Class of 2017 boasts largest Latino population Guilford has seen in years

Imagine attending a school where no one understands your culture, your beliefs or your identity. Unfortunately, for minority groups, this can be an everyday reality.

For instance, many Latino students have had such experiences in higher education, where they are often extremely underrepresented. Guilford College, however, has started making progress in minimizing these injustices.

This year, the first-year class contains one of the largest Latino populations in recent years, with a total of 33 traditional first-year Latino students, representing 7.6 percent of their class.

In 2010, Guilford had the largest Latino population in its history with 34 students, but that number dropped sharply to 17 the following year. The numbers have been slowly climbing since then, however, and are projected to continue to grow.

According to Andy Strickler, dean of admission and financial aid, the Admission Office did not concentrate on recruiting specific groups of students, but instead offered resources to all students.

“We spend our time and energy on all students who come from underrepresented backgrounds,” said Strickler. “But we did not come up with specific recruitment for African American students, for Latino students, for Asian students.”

This increase in Latino students at Guilford can be attributed to the collaboration between the Admission Office and the Multicultural Education Department.

Held every November, the Soy un Líder conference brings Latino students from Guilford, Alamance and Forsyth Counties to Guilford College. Organized by Hispanos Unidos de Guilford, the conference gives students the opportunity to learn about the application process, financial aid and the college experience in general.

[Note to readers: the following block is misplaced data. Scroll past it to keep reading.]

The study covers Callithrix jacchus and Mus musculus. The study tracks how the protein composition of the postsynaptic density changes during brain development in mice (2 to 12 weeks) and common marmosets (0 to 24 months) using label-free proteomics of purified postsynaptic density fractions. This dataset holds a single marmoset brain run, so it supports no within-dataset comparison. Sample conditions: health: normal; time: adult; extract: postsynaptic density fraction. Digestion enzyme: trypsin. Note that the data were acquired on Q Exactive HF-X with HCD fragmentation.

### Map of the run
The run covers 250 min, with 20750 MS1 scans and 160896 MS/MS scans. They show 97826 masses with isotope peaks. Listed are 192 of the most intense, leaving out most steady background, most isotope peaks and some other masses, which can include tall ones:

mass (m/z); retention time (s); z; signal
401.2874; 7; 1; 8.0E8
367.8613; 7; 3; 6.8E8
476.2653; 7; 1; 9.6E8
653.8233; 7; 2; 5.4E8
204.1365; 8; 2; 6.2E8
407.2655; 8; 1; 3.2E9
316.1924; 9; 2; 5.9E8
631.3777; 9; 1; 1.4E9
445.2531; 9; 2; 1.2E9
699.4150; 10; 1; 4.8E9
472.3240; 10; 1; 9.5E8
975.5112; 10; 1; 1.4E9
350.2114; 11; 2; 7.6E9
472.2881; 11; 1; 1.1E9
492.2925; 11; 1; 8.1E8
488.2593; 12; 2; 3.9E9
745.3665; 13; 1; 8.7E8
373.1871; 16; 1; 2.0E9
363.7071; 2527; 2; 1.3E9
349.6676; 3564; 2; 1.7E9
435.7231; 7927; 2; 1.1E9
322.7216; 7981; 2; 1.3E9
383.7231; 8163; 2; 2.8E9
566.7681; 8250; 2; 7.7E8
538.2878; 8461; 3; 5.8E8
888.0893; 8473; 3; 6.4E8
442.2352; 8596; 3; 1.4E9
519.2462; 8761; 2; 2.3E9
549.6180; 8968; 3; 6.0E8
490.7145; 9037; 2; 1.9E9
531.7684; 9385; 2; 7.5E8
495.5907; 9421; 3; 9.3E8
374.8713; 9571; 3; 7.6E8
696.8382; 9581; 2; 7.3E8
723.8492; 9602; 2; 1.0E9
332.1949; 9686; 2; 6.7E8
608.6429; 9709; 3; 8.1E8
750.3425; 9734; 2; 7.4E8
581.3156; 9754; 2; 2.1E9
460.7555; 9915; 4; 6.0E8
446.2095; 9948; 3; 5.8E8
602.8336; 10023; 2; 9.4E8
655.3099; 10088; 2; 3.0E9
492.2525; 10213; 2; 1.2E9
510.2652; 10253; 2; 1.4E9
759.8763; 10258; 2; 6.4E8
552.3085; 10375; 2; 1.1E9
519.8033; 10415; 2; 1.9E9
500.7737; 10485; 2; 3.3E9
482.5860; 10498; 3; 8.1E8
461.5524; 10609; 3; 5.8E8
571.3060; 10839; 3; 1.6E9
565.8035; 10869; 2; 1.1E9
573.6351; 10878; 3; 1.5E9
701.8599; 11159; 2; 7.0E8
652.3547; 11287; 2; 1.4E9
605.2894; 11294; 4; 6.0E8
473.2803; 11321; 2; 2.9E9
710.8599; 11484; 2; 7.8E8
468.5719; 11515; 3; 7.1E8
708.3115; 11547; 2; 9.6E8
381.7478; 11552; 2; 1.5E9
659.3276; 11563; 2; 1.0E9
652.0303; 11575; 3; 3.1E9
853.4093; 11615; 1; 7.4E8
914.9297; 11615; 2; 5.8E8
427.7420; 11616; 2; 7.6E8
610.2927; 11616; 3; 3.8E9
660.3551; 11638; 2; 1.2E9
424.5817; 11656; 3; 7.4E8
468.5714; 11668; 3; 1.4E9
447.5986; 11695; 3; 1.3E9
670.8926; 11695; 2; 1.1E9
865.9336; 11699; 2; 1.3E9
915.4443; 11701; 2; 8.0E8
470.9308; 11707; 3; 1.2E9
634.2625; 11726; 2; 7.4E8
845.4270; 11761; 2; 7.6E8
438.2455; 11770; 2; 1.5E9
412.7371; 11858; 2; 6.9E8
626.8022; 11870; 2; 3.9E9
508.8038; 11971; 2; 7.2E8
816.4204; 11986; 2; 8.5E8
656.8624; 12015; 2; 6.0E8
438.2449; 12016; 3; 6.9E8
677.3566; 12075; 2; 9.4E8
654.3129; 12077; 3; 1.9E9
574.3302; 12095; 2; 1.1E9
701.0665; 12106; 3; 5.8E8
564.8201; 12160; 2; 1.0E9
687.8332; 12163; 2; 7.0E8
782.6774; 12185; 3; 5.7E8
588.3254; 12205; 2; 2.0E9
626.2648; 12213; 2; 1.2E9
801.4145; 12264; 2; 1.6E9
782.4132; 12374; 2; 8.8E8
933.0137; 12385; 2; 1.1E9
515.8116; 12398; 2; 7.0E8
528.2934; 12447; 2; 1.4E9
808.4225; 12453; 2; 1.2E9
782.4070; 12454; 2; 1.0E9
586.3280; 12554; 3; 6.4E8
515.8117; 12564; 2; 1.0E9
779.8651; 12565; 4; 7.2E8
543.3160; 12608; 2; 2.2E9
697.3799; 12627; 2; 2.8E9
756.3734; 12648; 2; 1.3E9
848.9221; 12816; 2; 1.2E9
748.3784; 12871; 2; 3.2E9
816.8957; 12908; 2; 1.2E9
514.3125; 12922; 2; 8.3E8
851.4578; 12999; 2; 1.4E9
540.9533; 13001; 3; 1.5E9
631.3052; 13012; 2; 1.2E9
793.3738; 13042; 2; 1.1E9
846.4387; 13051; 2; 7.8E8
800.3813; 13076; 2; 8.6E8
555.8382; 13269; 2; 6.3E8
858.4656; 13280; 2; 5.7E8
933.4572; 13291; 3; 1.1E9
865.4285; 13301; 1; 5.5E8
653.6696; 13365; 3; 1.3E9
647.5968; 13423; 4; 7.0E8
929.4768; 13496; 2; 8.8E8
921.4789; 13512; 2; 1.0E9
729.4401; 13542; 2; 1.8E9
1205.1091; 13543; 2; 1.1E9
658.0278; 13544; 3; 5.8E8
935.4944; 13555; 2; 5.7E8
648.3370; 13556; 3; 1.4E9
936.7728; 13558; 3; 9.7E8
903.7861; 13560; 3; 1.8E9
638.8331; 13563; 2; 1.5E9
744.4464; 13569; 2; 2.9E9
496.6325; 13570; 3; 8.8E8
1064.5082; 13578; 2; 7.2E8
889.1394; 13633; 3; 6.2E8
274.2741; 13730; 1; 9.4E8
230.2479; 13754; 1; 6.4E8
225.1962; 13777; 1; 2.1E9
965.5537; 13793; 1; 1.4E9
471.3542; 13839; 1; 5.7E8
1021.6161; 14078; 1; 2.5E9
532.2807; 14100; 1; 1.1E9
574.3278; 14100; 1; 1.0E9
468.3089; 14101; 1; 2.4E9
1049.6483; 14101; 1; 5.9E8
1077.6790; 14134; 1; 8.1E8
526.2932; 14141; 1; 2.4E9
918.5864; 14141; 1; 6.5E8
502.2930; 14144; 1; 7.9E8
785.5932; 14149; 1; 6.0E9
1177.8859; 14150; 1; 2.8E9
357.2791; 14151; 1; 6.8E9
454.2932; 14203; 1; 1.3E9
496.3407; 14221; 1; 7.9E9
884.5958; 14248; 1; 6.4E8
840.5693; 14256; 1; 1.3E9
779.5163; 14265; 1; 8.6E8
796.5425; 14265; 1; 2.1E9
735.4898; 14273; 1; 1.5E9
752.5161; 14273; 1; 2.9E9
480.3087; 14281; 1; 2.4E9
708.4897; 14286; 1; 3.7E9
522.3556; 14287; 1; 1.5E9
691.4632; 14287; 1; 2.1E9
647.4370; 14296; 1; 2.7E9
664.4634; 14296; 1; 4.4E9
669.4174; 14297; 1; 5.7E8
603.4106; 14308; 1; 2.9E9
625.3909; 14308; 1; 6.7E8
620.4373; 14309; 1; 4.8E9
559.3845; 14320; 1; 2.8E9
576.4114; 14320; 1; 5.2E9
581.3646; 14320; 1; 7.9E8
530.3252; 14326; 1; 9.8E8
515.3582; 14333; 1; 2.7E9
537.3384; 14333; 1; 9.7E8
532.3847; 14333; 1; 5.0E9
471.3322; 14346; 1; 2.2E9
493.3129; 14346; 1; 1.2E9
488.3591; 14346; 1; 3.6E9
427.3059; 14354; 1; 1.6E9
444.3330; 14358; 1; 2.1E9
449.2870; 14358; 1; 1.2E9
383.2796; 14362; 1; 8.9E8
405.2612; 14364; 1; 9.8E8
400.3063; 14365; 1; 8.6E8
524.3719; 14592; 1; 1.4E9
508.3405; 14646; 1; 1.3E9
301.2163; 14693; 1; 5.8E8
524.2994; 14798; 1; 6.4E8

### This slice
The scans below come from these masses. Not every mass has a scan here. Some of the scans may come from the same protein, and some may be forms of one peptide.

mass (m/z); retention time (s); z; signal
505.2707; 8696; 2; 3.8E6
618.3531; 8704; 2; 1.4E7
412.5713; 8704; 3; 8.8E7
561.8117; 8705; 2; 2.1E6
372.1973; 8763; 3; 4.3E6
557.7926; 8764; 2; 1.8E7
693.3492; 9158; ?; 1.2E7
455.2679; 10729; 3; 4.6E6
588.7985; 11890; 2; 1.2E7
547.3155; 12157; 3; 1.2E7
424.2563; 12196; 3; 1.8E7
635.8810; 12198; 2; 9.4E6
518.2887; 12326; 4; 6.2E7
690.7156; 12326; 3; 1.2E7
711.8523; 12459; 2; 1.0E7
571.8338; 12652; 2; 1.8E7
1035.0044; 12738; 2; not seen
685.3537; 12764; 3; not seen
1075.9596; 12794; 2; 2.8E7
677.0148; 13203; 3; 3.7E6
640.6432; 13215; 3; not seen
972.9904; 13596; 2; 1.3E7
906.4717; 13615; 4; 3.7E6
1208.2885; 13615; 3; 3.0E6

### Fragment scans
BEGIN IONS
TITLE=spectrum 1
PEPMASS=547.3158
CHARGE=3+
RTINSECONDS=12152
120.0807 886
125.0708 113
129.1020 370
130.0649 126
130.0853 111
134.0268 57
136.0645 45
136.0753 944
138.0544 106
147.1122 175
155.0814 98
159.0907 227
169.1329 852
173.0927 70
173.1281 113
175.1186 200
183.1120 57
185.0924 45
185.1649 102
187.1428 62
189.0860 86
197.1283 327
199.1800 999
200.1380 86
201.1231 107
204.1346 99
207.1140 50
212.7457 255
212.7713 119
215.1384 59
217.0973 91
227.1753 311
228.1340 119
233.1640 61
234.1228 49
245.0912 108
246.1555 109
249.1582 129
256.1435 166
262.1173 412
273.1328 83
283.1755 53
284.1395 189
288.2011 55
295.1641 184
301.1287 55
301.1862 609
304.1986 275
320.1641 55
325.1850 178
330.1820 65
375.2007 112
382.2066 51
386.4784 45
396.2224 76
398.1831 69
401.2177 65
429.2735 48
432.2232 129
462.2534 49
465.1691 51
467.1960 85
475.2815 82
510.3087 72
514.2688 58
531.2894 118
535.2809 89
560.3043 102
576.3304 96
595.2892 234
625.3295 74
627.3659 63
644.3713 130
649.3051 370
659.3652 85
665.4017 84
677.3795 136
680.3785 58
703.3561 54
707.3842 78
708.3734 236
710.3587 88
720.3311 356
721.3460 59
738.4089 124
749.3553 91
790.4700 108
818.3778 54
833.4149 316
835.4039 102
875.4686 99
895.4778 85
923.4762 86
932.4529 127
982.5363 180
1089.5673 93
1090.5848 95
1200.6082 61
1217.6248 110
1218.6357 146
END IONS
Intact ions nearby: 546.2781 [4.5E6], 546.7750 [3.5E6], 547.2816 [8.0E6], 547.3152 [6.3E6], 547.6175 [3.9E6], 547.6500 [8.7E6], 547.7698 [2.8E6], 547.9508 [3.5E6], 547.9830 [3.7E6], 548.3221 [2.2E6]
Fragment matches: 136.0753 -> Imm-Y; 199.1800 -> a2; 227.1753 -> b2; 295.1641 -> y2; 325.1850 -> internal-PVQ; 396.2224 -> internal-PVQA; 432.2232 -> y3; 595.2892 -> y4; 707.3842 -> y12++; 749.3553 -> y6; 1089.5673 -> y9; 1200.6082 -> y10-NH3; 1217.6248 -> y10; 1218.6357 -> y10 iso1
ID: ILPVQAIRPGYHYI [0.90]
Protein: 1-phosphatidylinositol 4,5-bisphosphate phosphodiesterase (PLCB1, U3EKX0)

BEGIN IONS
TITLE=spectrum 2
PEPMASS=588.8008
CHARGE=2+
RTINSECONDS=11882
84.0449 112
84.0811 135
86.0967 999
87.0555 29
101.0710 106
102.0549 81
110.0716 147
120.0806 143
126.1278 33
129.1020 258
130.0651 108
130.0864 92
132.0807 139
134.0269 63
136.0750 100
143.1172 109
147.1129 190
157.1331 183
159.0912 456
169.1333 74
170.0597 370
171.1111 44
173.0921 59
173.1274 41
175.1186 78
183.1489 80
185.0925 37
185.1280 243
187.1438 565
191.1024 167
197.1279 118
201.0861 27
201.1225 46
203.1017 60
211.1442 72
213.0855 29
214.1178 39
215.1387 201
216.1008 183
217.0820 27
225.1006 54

First-year José Oliva was recruited through the program.

“I went to Soy un Líder, and that was one of the first times I heard about college and how college works,” said Oliva. “Guilford really believes in their students, beyond the academics. The Admission Office takes care of you, they send you emails and they are very interested in you.”

Oliva, who is also a part of HUG and the Bonner program, expressed the sense of family and community that these programs bring him and other students. One such student is senior Joyce Medina Allard, co-vice president of HUG.

“It’s been like my family, it is my community here, like my second home,” said Medina Allard. “It is a place I feel comfortable to express myself as a Latina student.”

Jorge Zeballos, director of diversity and training development, has witnessed the benefits from this increase in Latino students at Guilford.

“It has made a tremendous difference in the experience the Latino students are having now,” said Zeballos, who is the advisor for HUG.

“They are feeling a greater sense of community, they are feeling a better sense of support because there is not just a few of them. That is certainly helping in terms of retention and graduation, because students feel that this is a campus where they can feel at home.”

As core values at Guilford, justice and diversity play a huge role in the importance of the Guilford Latino population.

“The physical presence of a diverse student population contributes to creating a richer academic environment,” said Zeballos. “So it actually benefits all students.

It enhances the learning beyond the classroom. And it is connected to the core value of justice by creating greater access for a population that has been historically marginalized from higher education.”

Professor of Spanish Sylvia Trelles, who is from Cuba, also finds Latino representation in college settings to be invaluable.

“For me, personally, it is very important to see Latino students at Guilford, to see them getting a higher education,” said Trelles. “It is important for the future of the Latino population and for the future of the U.S. that the fastest growing minority is educated.”

Despite this step in the right direction, the battle for diversity is not yet won. According to USA today, while the percent of Latino high school graduates attending college is increasing, Latinos are still much less likely to enroll full-time or at a four-year college than their white counterparts.

“The drive towards diversity never ends,” said Strickler.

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